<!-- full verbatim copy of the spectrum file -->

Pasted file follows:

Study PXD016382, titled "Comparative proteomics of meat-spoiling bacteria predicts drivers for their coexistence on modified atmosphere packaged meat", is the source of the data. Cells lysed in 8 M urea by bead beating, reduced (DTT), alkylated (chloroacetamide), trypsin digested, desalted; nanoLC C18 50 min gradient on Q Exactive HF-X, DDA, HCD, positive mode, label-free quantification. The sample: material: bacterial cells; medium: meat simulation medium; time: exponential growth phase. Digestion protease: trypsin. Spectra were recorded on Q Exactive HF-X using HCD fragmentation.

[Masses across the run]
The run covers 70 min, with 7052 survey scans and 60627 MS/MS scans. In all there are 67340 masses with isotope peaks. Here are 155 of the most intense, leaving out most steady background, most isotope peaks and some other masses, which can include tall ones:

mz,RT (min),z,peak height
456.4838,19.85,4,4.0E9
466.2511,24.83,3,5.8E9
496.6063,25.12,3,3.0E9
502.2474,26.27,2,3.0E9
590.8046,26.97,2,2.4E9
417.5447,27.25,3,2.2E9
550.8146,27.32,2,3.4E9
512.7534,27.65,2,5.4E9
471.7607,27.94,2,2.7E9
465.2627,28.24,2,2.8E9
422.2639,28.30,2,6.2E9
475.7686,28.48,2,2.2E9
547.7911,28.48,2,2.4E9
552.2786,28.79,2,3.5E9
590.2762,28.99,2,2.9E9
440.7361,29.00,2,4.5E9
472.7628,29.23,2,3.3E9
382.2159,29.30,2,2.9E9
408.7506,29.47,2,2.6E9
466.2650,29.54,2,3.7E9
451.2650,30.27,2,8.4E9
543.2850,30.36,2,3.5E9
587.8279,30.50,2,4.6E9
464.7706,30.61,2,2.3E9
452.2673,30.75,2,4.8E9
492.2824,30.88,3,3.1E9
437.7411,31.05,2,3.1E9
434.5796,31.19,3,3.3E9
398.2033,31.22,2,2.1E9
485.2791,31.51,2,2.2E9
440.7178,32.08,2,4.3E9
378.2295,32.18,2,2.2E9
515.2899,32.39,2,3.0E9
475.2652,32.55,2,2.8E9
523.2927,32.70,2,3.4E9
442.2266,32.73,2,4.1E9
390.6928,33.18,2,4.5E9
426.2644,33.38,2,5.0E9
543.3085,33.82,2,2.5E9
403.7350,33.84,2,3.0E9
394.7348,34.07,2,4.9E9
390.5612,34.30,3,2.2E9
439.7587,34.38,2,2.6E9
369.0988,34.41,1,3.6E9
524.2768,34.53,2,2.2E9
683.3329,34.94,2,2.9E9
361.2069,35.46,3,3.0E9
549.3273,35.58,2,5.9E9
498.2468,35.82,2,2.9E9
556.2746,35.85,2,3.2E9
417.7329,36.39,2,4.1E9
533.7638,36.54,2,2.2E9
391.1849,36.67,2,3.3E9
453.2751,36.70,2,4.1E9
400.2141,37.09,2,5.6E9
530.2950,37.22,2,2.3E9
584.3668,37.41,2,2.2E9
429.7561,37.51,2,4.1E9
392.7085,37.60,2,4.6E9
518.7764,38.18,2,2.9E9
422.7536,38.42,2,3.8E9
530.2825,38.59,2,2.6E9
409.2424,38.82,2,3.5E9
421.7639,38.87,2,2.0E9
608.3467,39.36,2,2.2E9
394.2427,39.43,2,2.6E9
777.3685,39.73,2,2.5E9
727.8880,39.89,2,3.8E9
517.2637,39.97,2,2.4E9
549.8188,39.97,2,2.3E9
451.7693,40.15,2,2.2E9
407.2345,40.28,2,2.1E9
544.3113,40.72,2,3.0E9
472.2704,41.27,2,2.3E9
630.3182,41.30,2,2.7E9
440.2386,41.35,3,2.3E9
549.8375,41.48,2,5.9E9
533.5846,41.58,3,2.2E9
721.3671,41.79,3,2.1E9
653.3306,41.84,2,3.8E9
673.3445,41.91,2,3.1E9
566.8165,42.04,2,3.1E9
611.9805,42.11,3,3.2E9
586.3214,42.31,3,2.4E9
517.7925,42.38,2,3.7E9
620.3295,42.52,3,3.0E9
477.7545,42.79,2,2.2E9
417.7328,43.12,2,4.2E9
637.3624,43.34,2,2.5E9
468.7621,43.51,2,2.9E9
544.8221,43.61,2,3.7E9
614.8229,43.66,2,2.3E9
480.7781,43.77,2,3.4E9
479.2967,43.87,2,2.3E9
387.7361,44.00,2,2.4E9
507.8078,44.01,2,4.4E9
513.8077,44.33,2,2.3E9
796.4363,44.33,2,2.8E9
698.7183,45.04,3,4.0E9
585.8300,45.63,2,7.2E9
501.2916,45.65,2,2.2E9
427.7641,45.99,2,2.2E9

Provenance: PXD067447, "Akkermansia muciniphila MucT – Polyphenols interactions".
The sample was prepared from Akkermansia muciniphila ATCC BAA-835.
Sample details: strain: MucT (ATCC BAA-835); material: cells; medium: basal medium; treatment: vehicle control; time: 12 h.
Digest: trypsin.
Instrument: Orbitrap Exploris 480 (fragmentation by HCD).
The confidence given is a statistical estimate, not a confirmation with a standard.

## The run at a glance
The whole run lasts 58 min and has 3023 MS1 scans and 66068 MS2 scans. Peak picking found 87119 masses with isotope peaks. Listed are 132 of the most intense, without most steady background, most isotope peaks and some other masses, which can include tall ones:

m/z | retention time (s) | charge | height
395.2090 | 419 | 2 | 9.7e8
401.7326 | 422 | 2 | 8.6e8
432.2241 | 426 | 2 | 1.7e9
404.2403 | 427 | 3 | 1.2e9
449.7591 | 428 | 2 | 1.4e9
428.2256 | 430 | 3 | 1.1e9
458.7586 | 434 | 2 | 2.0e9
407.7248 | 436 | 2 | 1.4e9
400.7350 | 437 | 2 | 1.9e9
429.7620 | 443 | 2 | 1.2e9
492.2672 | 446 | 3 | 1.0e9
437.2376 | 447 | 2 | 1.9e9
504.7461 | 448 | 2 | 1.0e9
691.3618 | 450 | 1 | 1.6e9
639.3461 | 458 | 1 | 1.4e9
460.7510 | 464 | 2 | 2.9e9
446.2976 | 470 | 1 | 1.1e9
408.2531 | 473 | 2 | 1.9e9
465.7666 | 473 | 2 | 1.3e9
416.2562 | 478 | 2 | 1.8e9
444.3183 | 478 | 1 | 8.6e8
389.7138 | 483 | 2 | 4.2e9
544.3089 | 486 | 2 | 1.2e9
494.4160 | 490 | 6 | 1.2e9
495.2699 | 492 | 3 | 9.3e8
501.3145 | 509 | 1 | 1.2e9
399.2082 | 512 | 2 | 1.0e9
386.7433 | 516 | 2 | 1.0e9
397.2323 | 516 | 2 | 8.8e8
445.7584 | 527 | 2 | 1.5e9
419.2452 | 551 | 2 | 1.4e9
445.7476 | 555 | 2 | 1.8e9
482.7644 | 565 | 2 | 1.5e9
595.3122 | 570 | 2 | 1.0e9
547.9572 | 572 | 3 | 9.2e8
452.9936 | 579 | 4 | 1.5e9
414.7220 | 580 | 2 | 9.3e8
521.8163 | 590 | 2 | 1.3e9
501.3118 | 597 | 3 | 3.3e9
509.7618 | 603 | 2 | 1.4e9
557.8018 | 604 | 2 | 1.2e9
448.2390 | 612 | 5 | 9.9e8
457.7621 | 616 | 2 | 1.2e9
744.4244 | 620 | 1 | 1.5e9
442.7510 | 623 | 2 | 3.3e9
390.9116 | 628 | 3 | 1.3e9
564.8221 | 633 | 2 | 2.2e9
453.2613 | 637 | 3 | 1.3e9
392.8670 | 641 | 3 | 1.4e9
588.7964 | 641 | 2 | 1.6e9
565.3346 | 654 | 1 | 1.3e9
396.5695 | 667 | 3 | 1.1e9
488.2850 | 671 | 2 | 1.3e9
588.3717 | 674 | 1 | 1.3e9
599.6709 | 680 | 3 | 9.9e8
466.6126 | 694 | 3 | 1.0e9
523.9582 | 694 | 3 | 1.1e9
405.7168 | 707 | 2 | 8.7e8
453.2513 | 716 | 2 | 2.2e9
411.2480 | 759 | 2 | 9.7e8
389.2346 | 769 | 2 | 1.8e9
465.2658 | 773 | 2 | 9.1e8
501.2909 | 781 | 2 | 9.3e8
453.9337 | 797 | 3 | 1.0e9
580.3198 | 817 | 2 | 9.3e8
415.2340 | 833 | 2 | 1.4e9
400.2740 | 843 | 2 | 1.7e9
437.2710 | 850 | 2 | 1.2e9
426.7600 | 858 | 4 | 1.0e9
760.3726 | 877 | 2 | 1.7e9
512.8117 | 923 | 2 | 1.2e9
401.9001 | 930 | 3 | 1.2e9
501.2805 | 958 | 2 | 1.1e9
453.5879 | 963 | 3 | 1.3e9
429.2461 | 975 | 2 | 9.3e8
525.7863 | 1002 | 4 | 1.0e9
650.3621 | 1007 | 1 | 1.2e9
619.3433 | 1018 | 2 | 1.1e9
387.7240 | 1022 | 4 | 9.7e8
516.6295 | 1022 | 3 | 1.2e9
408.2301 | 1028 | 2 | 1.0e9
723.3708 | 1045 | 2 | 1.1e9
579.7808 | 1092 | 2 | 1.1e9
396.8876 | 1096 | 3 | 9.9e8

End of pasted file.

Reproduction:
Study PXD016382, titled "Comparative proteomics of meat-spoiling bacteria predicts drivers for their coexistence on modified atmosphere packaged meat", is the source of the data. Cells lysed in 8 M urea by bead beating, reduced (DTT), alkylated (chloroacetamide), trypsin digested, desalted; nanoLC C18 50 min gradient on Q Exactive HF-X, DDA, HCD, positive mode, label-free quantification. The sample: material: bacterial cells; medium: meat simulation medium; time: exponential growth phase. Digestion protease: trypsin. Spectra were recorded on Q Exactive HF-X using HCD fragmentation.

[Masses across the run]
The run covers 70 min, with 7052 survey scans and 60627 MS/MS scans. In all there are 67340 masses with isotope peaks. Here are 155 of the most intense, leaving out most steady background, most isotope peaks and some other masses, which can include tall ones:

mz,RT (min),z,peak height
456.4838,19.85,4,4.0E9
466.2511,24.83,3,5.8E9
496.6063,25.12,3,3.0E9
502.2474,26.27,2,3.0E9
590.8046,26.97,2,2.4E9
417.5447,27.25,3,2.2E9
550.8146,27.32,2,3.4E9
512.7534,27.65,2,5.4E9
471.7607,27.94,2,2.7E9
465.2627,28.24,2,2.8E9
422.2639,28.30,2,6.2E9
475.7686,28.48,2,2.2E9
547.7911,28.48,2,2.4E9
552.2786,28.79,2,3.5E9
590.2762,28.99,2,2.9E9
440.7361,29.00,2,4.5E9
472.7628,29.23,2,3.3E9
382.2159,29.30,2,2.9E9
408.7506,29.47,2,2.6E9
466.2650,29.54,2,3.7E9
451.2650,30.27,2,8.4E9
543.2850,30.36,2,3.5E9
587.8279,30.50,2,4.6E9
464.7706,30.61,2,2.3E9
452.2673,30.75,2,4.8E9
492.2824,30.88,3,3.1E9
437.7411,31.05,2,3.1E9
434.5796,31.19,3,3.3E9
398.2033,31.22,2,2.1E9
485.2791,31.51,2,2.2E9
440.7178,32.08,2,4.3E9
378.2295,32.18,2,2.2E9
515.2899,32.39,2,3.0E9
475.2652,32.55,2,2.8E9
523.2927,32.70,2,3.4E9
442.2266,32.73,2,4.1E9
390.6928,33.18,2,4.5E9
426.2644,33.38,2,5.0E9
543.3085,33.82,2,2.5E9
403.7350,33.84,2,3.0E9
394.7348,34.07,2,4.9E9
390.5612,34.30,3,2.2E9
439.7587,34.38,2,2.6E9
369.0988,34.41,1,3.6E9
524.2768,34.53,2,2.2E9
683.3329,34.94,2,2.9E9
361.2069,35.46,3,3.0E9
549.3273,35.58,2,5.9E9
498.2468,35.82,2,2.9E9
556.2746,35.85,2,3.2E9
417.7329,36.39,2,4.1E9
533.7638,36.54,2,2.2E9
391.1849,36.67,2,3.3E9
453.2751,36.70,2,4.1E9
400.2141,37.09,2,5.6E9
530.2950,37.22,2,2.3E9
584.3668,37.41,2,2.2E9
429.7561,37.51,2,4.1E9
392.7085,37.60,2,4.6E9
518.7764,38.18,2,2.9E9
422.7536,38.42,2,3.8E9
530.2825,38.59,2,2.6E9
409.2424,38.82,2,3.5E9
421.7639,38.87,2,2.0E9
608.3467,39.36,2,2.2E9
394.2427,39.43,2,2.6E9
777.3685,39.73,2,2.5E9
727.8880,39.89,2,3.8E9
517.2637,39.97,2,2.4E9
549.8188,39.97,2,2.3E9
451.7693,40.15,2,2.2E9
407.2345,40.28,2,2.1E9
544.3113,40.72,2,3.0E9
472.2704,41.27,2,2.3E9
630.3182,41.30,2,2.7E9
440.2386,41.35,3,2.3E9
549.8375,41.48,2,5.9E9
533.5846,41.58,3,2.2E9
721.3671,41.79,3,2.1E9
653.3306,41.84,2,3.8E9
673.3445,41.91,2,3.1E9
566.8165,42.04,2,3.1E9
611.9805,42.11,3,3.2E9
586.3214,42.31,3,2.4E9
517.7925,42.38,2,3.7E9
620.3295,42.52,3,3.0E9
477.7545,42.79,2,2.2E9
417.7328,43.12,2,4.2E9
637.3624,43.34,2,2.5E9
468.7621,43.51,2,2.9E9
544.8221,43.61,2,3.7E9
614.8229,43.66,2,2.3E9
480.7781,43.77,2,3.4E9
479.2967,43.87,2,2.3E9
387.7361,44.00,2,2.4E9
507.8078,44.01,2,4.4E9
513.8077,44.33,2,2.3E9
796.4363,44.33,2,2.8E9
698.7183,45.04,3,4.0E9
585.8300,45.63,2,7.2E9
501.2916,45.65,2,2.2E9
427.7641,45.99,2,2.2E9

Provenance: PXD067447, "Akkermansia muciniphila MucT – Polyphenols interactions".
The sample was prepared from Akkermansia muciniphila ATCC BAA-835.
Sample details: strain: MucT (ATCC BAA-835); material: cells; medium: basal medium; treatment: vehicle control; time: 12 h.
Digest: trypsin.
Instrument: Orbitrap Exploris 480 (fragmentation by HCD).
The confidence given is a statistical estimate, not a confirmation with a standard.

## The run at a glance
The whole run lasts 58 min and has 3023 MS1 scans and 66068 MS2 scans. Peak picking found 87119 masses with isotope peaks. Listed are 132 of the most intense, without most steady background, most isotope peaks and some other masses, which can include tall ones:

m/z | retention time (s) | charge | height
395.2090 | 419 | 2 | 9.7e8
401.7326 | 422 | 2 | 8.6e8
432.2241 | 426 | 2 | 1.7e9
404.2403 | 427 | 3 | 1.2e9
449.7591 | 428 | 2 | 1.4e9
428.2256 | 430 | 3 | 1.1e9
458.7586 | 434 | 2 | 2.0e9
407.7248 | 436 | 2 | 1.4e9
400.7350 | 437 | 2 | 1.9e9
429.7620 | 443 | 2 | 1.2e9
492.2672 | 446 | 3 | 1.0e9
437.2376 | 447 | 2 | 1.9e9
504.7461 | 448 | 2 | 1.0e9
691.3618 | 450 | 1 | 1.6e9
639.3461 | 458 | 1 | 1.4e9
460.7510 | 464 | 2 | 2.9e9
446.2976 | 470 | 1 | 1.1e9
408.2531 | 473 | 2 | 1.9e9
465.7666 | 473 | 2 | 1.3e9
416.2562 | 478 | 2 | 1.8e9
444.3183 | 478 | 1 | 8.6e8
389.7138 | 483 | 2 | 4.2e9
544.3089 | 486 | 2 | 1.2e9
494.4160 | 490 | 6 | 1.2e9
495.2699 | 492 | 3 | 9.3e8
501.3145 | 509 | 1 | 1.2e9
399.2082 | 512 | 2 | 1.0e9
386.7433 | 516 | 2 | 1.0e9
397.2323 | 516 | 2 | 8.8e8
445.7584 | 527 | 2 | 1.5e9
419.2452 | 551 | 2 | 1.4e9
445.7476 | 555 | 2 | 1.8e9
482.7644 | 565 | 2 | 1.5e9
595.3122 | 570 | 2 | 1.0e9
547.9572 | 572 | 3 | 9.2e8
452.9936 | 579 | 4 | 1.5e9
414.7220 | 580 | 2 | 9.3e8
521.8163 | 590 | 2 | 1.3e9
501.3118 | 597 | 3 | 3.3e9
509.7618 | 603 | 2 | 1.4e9
557.8018 | 604 | 2 | 1.2e9
448.2390 | 612 | 5 | 9.9e8
457.7621 | 616 | 2 | 1.2e9
744.4244 | 620 | 1 | 1.5e9
442.7510 | 623 | 2 | 3.3e9
390.9116 | 628 | 3 | 1.3e9
564.8221 | 633 | 2 | 2.2e9
453.2613 | 637 | 3 | 1.3e9
392.8670 | 641 | 3 | 1.4e9
588.7964 | 641 | 2 | 1.6e9
565.3346 | 654 | 1 | 1.3e9
396.5695 | 667 | 3 | 1.1e9
488.2850 | 671 | 2 | 1.3e9
588.3717 | 674 | 1 | 1.3e9
599.6709 | 680 | 3 | 9.9e8
466.6126 | 694 | 3 | 1.0e9
523.9582 | 694 | 3 | 1.1e9
405.7168 | 707 | 2 | 8.7e8
453.2513 | 716 | 2 | 2.2e9
411.2480 | 759 | 2 | 9.7e8
389.2346 | 769 | 2 | 1.8e9
465.2658 | 773 | 2 | 9.1e8
501.2909 | 781 | 2 | 9.3e8
453.9337 | 797 | 3 | 1.0e9
580.3198 | 817 | 2 | 9.3e8
415.2340 | 833 | 2 | 1.4e9
400.2740 | 843 | 2 | 1.7e9
437.2710 | 850 | 2 | 1.2e9
426.7600 | 858 | 4 | 1.0e9
760.3726 | 877 | 2 | 1.7e9
512.8117 | 923 | 2 | 1.2e9
401.9001 | 930 | 3 | 1.2e9
501.2805 | 958 | 2 | 1.1e9
453.5879 | 963 | 3 | 1.3e9
429.2461 | 975 | 2 | 9.3e8
525.7863 | 1002 | 4 | 1.0e9
650.3621 | 1007 | 1 | 1.2e9
619.3433 | 1018 | 2 | 1.1e9
387.7240 | 1022 | 4 | 9.7e8
516.6295 | 1022 | 3 | 1.2e9
408.2301 | 1028 | 2 | 1.0e9
723.3708 | 1045 | 2 | 1.1e9
579.7808 | 1092 | 2 | 1.1e9
396.8876 | 1096 | 3 | 9.9e8